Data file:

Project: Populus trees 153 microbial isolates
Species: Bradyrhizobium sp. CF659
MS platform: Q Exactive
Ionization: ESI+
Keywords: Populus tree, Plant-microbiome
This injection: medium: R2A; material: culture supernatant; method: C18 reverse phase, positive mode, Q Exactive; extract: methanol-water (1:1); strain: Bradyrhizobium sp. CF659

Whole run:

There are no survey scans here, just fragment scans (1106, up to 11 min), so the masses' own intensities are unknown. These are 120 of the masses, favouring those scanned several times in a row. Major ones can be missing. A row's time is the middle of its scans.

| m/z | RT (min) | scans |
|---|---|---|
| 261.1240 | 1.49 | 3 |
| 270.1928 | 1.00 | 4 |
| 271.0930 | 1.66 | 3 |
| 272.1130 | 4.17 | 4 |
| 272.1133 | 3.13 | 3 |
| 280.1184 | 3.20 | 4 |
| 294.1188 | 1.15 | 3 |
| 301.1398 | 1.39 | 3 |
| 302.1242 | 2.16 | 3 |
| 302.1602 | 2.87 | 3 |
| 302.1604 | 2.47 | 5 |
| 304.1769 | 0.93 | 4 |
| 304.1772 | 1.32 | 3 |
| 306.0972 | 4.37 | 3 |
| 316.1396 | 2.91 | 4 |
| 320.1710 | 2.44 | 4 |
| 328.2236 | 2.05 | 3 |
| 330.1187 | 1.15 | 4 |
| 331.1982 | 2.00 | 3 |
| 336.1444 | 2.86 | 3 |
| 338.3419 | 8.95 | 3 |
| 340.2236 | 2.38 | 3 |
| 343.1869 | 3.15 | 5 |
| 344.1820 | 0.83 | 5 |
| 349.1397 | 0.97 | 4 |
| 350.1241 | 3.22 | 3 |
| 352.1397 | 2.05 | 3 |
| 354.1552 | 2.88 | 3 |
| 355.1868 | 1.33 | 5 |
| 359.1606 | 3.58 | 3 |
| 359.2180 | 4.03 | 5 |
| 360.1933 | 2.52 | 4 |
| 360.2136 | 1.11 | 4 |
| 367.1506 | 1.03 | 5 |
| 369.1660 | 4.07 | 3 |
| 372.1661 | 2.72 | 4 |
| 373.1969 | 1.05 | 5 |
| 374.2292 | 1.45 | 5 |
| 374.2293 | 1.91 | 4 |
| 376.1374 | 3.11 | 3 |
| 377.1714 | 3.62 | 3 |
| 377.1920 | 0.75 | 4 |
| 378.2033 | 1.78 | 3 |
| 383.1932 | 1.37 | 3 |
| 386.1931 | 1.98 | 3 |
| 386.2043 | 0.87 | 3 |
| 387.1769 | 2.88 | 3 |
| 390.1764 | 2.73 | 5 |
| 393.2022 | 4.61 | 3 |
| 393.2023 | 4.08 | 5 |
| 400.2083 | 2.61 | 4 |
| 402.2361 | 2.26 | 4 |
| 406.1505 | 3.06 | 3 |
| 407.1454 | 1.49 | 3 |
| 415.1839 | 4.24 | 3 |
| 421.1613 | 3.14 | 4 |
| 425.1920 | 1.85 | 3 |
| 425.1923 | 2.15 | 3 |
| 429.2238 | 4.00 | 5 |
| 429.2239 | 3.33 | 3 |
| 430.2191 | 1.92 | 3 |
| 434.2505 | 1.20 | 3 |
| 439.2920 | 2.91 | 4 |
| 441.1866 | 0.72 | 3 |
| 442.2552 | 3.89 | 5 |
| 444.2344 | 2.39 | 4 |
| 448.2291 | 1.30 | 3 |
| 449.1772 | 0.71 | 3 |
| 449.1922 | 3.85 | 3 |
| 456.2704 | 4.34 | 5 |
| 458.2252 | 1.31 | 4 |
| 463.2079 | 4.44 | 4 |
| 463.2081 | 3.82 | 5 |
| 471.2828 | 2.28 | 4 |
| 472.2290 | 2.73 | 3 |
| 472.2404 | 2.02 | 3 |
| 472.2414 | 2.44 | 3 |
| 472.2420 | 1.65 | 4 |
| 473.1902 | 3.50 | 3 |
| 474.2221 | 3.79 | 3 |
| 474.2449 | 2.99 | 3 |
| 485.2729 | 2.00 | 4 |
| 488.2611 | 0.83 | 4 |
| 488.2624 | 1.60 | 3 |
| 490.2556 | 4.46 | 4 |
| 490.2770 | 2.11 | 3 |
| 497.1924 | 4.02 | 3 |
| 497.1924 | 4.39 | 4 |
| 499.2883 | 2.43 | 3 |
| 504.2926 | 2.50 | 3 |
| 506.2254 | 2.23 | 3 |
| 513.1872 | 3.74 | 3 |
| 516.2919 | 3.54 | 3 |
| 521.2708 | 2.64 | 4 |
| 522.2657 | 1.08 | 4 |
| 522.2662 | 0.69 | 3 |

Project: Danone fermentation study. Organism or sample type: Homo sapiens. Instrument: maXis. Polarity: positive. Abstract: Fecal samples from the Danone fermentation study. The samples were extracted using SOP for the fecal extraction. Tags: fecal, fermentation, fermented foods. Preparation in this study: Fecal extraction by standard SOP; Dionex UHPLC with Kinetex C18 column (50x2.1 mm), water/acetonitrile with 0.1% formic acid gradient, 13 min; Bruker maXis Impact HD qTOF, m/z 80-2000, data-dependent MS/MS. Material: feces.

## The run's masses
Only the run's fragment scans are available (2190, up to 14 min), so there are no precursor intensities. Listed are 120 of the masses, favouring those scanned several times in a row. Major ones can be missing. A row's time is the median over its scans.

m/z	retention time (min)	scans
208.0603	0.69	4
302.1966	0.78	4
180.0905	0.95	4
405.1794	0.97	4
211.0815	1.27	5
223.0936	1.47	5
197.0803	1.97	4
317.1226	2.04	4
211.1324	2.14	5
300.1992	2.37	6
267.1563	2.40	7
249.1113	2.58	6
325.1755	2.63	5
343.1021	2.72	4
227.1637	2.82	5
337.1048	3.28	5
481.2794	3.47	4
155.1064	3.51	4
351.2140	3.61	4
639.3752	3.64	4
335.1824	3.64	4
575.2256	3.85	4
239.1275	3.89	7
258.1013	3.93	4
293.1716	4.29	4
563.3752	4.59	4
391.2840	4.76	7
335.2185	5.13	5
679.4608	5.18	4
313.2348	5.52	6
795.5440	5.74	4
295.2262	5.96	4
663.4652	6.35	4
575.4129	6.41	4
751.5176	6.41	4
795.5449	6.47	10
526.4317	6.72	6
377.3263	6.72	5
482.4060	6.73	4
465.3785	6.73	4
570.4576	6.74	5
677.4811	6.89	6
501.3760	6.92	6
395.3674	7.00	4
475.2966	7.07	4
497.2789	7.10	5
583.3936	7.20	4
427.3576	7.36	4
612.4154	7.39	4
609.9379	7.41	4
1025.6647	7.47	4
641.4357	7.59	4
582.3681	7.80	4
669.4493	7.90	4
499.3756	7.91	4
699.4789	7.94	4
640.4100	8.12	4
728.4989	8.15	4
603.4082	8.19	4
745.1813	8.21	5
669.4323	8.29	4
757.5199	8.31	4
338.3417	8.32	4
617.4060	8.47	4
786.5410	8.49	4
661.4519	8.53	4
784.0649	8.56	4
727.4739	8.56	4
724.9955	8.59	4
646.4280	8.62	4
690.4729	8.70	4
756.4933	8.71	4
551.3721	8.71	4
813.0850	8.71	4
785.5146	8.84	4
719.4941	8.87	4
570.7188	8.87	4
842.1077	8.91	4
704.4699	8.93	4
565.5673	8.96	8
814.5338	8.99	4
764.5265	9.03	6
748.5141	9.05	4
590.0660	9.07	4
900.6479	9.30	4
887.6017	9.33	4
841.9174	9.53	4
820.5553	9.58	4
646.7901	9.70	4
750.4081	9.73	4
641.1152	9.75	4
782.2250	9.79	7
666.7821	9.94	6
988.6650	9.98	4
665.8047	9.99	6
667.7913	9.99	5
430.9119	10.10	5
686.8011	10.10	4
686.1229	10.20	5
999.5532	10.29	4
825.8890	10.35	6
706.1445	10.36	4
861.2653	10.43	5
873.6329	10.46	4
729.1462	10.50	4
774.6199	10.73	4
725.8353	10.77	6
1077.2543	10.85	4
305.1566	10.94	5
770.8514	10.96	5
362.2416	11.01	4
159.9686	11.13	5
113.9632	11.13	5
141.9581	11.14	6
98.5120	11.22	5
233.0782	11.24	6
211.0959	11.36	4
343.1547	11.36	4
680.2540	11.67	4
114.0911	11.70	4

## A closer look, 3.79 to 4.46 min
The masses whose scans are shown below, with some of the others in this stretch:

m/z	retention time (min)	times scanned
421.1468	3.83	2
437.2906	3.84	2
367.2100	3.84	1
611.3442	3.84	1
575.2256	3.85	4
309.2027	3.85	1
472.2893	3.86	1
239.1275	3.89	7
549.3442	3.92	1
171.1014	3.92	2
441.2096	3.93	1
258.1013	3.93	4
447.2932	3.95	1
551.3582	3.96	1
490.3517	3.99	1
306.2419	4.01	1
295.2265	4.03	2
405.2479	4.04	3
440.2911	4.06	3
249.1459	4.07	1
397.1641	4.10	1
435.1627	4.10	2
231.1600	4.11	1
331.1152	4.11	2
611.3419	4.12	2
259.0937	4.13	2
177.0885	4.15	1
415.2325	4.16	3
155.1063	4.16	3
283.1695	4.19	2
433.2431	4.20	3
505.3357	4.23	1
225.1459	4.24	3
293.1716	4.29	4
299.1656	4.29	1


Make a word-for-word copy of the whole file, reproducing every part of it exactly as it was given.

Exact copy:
Project: Populus trees 153 microbial isolates
Species: Bradyrhizobium sp. CF659
MS platform: Q Exactive
Ionization: ESI+
Keywords: Populus tree, Plant-microbiome
This injection: medium: R2A; material: culture supernatant; method: C18 reverse phase, positive mode, Q Exactive; extract: methanol-water (1:1); strain: Bradyrhizobium sp. CF659

Whole run:

There are no survey scans here, just fragment scans (1106, up to 11 min), so the masses' own intensities are unknown. These are 120 of the masses, favouring those scanned several times in a row. Major ones can be missing. A row's time is the middle of its scans.

| m/z | RT (min) | scans |
|---|---|---|
| 261.1240 | 1.49 | 3 |
| 270.1928 | 1.00 | 4 |
| 271.0930 | 1.66 | 3 |
| 272.1130 | 4.17 | 4 |
| 272.1133 | 3.13 | 3 |
| 280.1184 | 3.20 | 4 |
| 294.1188 | 1.15 | 3 |
| 301.1398 | 1.39 | 3 |
| 302.1242 | 2.16 | 3 |
| 302.1602 | 2.87 | 3 |
| 302.1604 | 2.47 | 5 |
| 304.1769 | 0.93 | 4 |
| 304.1772 | 1.32 | 3 |
| 306.0972 | 4.37 | 3 |
| 316.1396 | 2.91 | 4 |
| 320.1710 | 2.44 | 4 |
| 328.2236 | 2.05 | 3 |
| 330.1187 | 1.15 | 4 |
| 331.1982 | 2.00 | 3 |
| 336.1444 | 2.86 | 3 |
| 338.3419 | 8.95 | 3 |
| 340.2236 | 2.38 | 3 |
| 343.1869 | 3.15 | 5 |
| 344.1820 | 0.83 | 5 |
| 349.1397 | 0.97 | 4 |
| 350.1241 | 3.22 | 3 |
| 352.1397 | 2.05 | 3 |
| 354.1552 | 2.88 | 3 |
| 355.1868 | 1.33 | 5 |
| 359.1606 | 3.58 | 3 |
| 359.2180 | 4.03 | 5 |
| 360.1933 | 2.52 | 4 |
| 360.2136 | 1.11 | 4 |
| 367.1506 | 1.03 | 5 |
| 369.1660 | 4.07 | 3 |
| 372.1661 | 2.72 | 4 |
| 373.1969 | 1.05 | 5 |
| 374.2292 | 1.45 | 5 |
| 374.2293 | 1.91 | 4 |
| 376.1374 | 3.11 | 3 |
| 377.1714 | 3.62 | 3 |
| 377.1920 | 0.75 | 4 |
| 378.2033 | 1.78 | 3 |
| 383.1932 | 1.37 | 3 |
| 386.1931 | 1.98 | 3 |
| 386.2043 | 0.87 | 3 |
| 387.1769 | 2.88 | 3 |
| 390.1764 | 2.73 | 5 |
| 393.2022 | 4.61 | 3 |
| 393.2023 | 4.08 | 5 |
| 400.2083 | 2.61 | 4 |
| 402.2361 | 2.26 | 4 |
| 406.1505 | 3.06 | 3 |
| 407.1454 | 1.49 | 3 |
| 415.1839 | 4.24 | 3 |
| 421.1613 | 3.14 | 4 |
| 425.1920 | 1.85 | 3 |
| 425.1923 | 2.15 | 3 |
| 429.2238 | 4.00 | 5 |
| 429.2239 | 3.33 | 3 |
| 430.2191 | 1.92 | 3 |
| 434.2505 | 1.20 | 3 |
| 439.2920 | 2.91 | 4 |
| 441.1866 | 0.72 | 3 |
| 442.2552 | 3.89 | 5 |
| 444.2344 | 2.39 | 4 |
| 448.2291 | 1.30 | 3 |
| 449.1772 | 0.71 | 3 |
| 449.1922 | 3.85 | 3 |
| 456.2704 | 4.34 | 5 |
| 458.2252 | 1.31 | 4 |
| 463.2079 | 4.44 | 4 |
| 463.2081 | 3.82 | 5 |
| 471.2828 | 2.28 | 4 |
| 472.2290 | 2.73 | 3 |
| 472.2404 | 2.02 | 3 |
| 472.2414 | 2.44 | 3 |
| 472.2420 | 1.65 | 4 |
| 473.1902 | 3.50 | 3 |
| 474.2221 | 3.79 | 3 |
| 474.2449 | 2.99 | 3 |
| 485.2729 | 2.00 | 4 |
| 488.2611 | 0.83 | 4 |
| 488.2624 | 1.60 | 3 |
| 490.2556 | 4.46 | 4 |
| 490.2770 | 2.11 | 3 |
| 497.1924 | 4.02 | 3 |
| 497.1924 | 4.39 | 4 |
| 499.2883 | 2.43 | 3 |
| 504.2926 | 2.50 | 3 |
| 506.2254 | 2.23 | 3 |
| 513.1872 | 3.74 | 3 |
| 516.2919 | 3.54 | 3 |
| 521.2708 | 2.64 | 4 |
| 522.2657 | 1.08 | 4 |
| 522.2662 | 0.69 | 3 |

Project: Danone fermentation study. Organism or sample type: Homo sapiens. Instrument: maXis. Polarity: positive. Abstract: Fecal samples from the Danone fermentation study. The samples were extracted using SOP for the fecal extraction. Tags: fecal, fermentation, fermented foods. Preparation in this study: Fecal extraction by standard SOP; Dionex UHPLC with Kinetex C18 column (50x2.1 mm), water/acetonitrile with 0.1% formic acid gradient, 13 min; Bruker maXis Impact HD qTOF, m/z 80-2000, data-dependent MS/MS. Material: feces.

## The run's masses
Only the run's fragment scans are available (2190, up to 14 min), so there are no precursor intensities. Listed are 120 of the masses, favouring those scanned several times in a row. Major ones can be missing. A row's time is the median over its scans.

m/z	retention time (min)	scans
208.0603	0.69	4
302.1966	0.78	4
180.0905	0.95	4
405.1794	0.97	4
211.0815	1.27	5
223.0936	1.47	5
197.0803	1.97	4
317.1226	2.04	4
211.1324	2.14	5
300.1992	2.37	6
267.1563	2.40	7
249.1113	2.58	6
325.1755	2.63	5
343.1021	2.72	4
227.1637	2.82	5
337.1048	3.28	5
481.2794	3.47	4
155.1064	3.51	4
351.2140	3.61	4
639.3752	3.64	4
335.1824	3.64	4
575.2256	3.85	4
239.1275	3.89	7
258.1013	3.93	4
293.1716	4.29	4
563.3752	4.59	4
391.2840	4.76	7
335.2185	5.13	5
679.4608	5.18	4
313.2348	5.52	6
795.5440	5.74	4
295.2262	5.96	4
663.4652	6.35	4
575.4129	6.41	4
751.5176	6.41	4
795.5449	6.47	10
526.4317	6.72	6
377.3263	6.72	5
482.4060	6.73	4
465.3785	6.73	4
570.4576	6.74	5
677.4811	6.89	6
501.3760	6.92	6
395.3674	7.00	4
475.2966	7.07	4
497.2789	7.10	5
583.3936	7.20	4
427.3576	7.36	4
612.4154	7.39	4
609.9379	7.41	4
1025.6647	7.47	4
641.4357	7.59	4
582.3681	7.80	4
669.4493	7.90	4
499.3756	7.91	4
699.4789	7.94	4
640.4100	8.12	4
728.4989	8.15	4
603.4082	8.19	4
745.1813	8.21	5
669.4323	8.29	4
757.5199	8.31	4
338.3417	8.32	4
617.4060	8.47	4
786.5410	8.49	4
661.4519	8.53	4
784.0649	8.56	4
727.4739	8.56	4
724.9955	8.59	4
646.4280	8.62	4
690.4729	8.70	4
756.4933	8.71	4
551.3721	8.71	4
813.0850	8.71	4
785.5146	8.84	4
719.4941	8.87	4
570.7188	8.87	4
842.1077	8.91	4
704.4699	8.93	4
565.5673	8.96	8
814.5338	8.99	4
764.5265	9.03	6
748.5141	9.05	4
590.0660	9.07	4
900.6479	9.30	4
887.6017	9.33	4
841.9174	9.53	4
820.5553	9.58	4
646.7901	9.70	4
750.4081	9.73	4
641.1152	9.75	4
782.2250	9.79	7
666.7821	9.94	6
988.6650	9.98	4
665.8047	9.99	6
667.7913	9.99	5
430.9119	10.10	5
686.8011	10.10	4
686.1229	10.20	5
999.5532	10.29	4
825.8890	10.35	6
706.1445	10.36	4
861.2653	10.43	5
873.6329	10.46	4
729.1462	10.50	4
774.6199	10.73	4
725.8353	10.77	6
1077.2543	10.85	4
305.1566	10.94	5
770.8514	10.96	5
362.2416	11.01	4
159.9686	11.13	5
113.9632	11.13	5
141.9581	11.14	6
98.5120	11.22	5
233.0782	11.24	6
211.0959	11.36	4
343.1547	11.36	4
680.2540	11.67	4
114.0911	11.70	4

## A closer look, 3.79 to 4.46 min
The masses whose scans are shown below, with some of the others in this stretch:

m/z	retention time (min)	times scanned
421.1468	3.83	2
437.2906	3.84	2
367.2100	3.84	1
611.3442	3.84	1
575.2256	3.85	4
309.2027	3.85	1
472.2893	3.86	1
239.1275	3.89	7
549.3442	3.92	1
171.1014	3.92	2
441.2096	3.93	1
258.1013	3.93	4
447.2932	3.95	1
551.3582	3.96	1
490.3517	3.99	1
306.2419	4.01	1
295.2265	4.03	2
405.2479	4.04	3
440.2911	4.06	3
249.1459	4.07	1
397.1641	4.10	1
435.1627	4.10	2
231.1600	4.11	1
331.1152	4.11	2
611.3419	4.12	2
259.0937	4.13	2
177.0885	4.15	1
415.2325	4.16	3
155.1063	4.16	3
283.1695	4.19	2
433.2431	4.20	3
505.3357	4.23	1
225.1459	4.24	3
293.1716	4.29	4
299.1656	4.29	1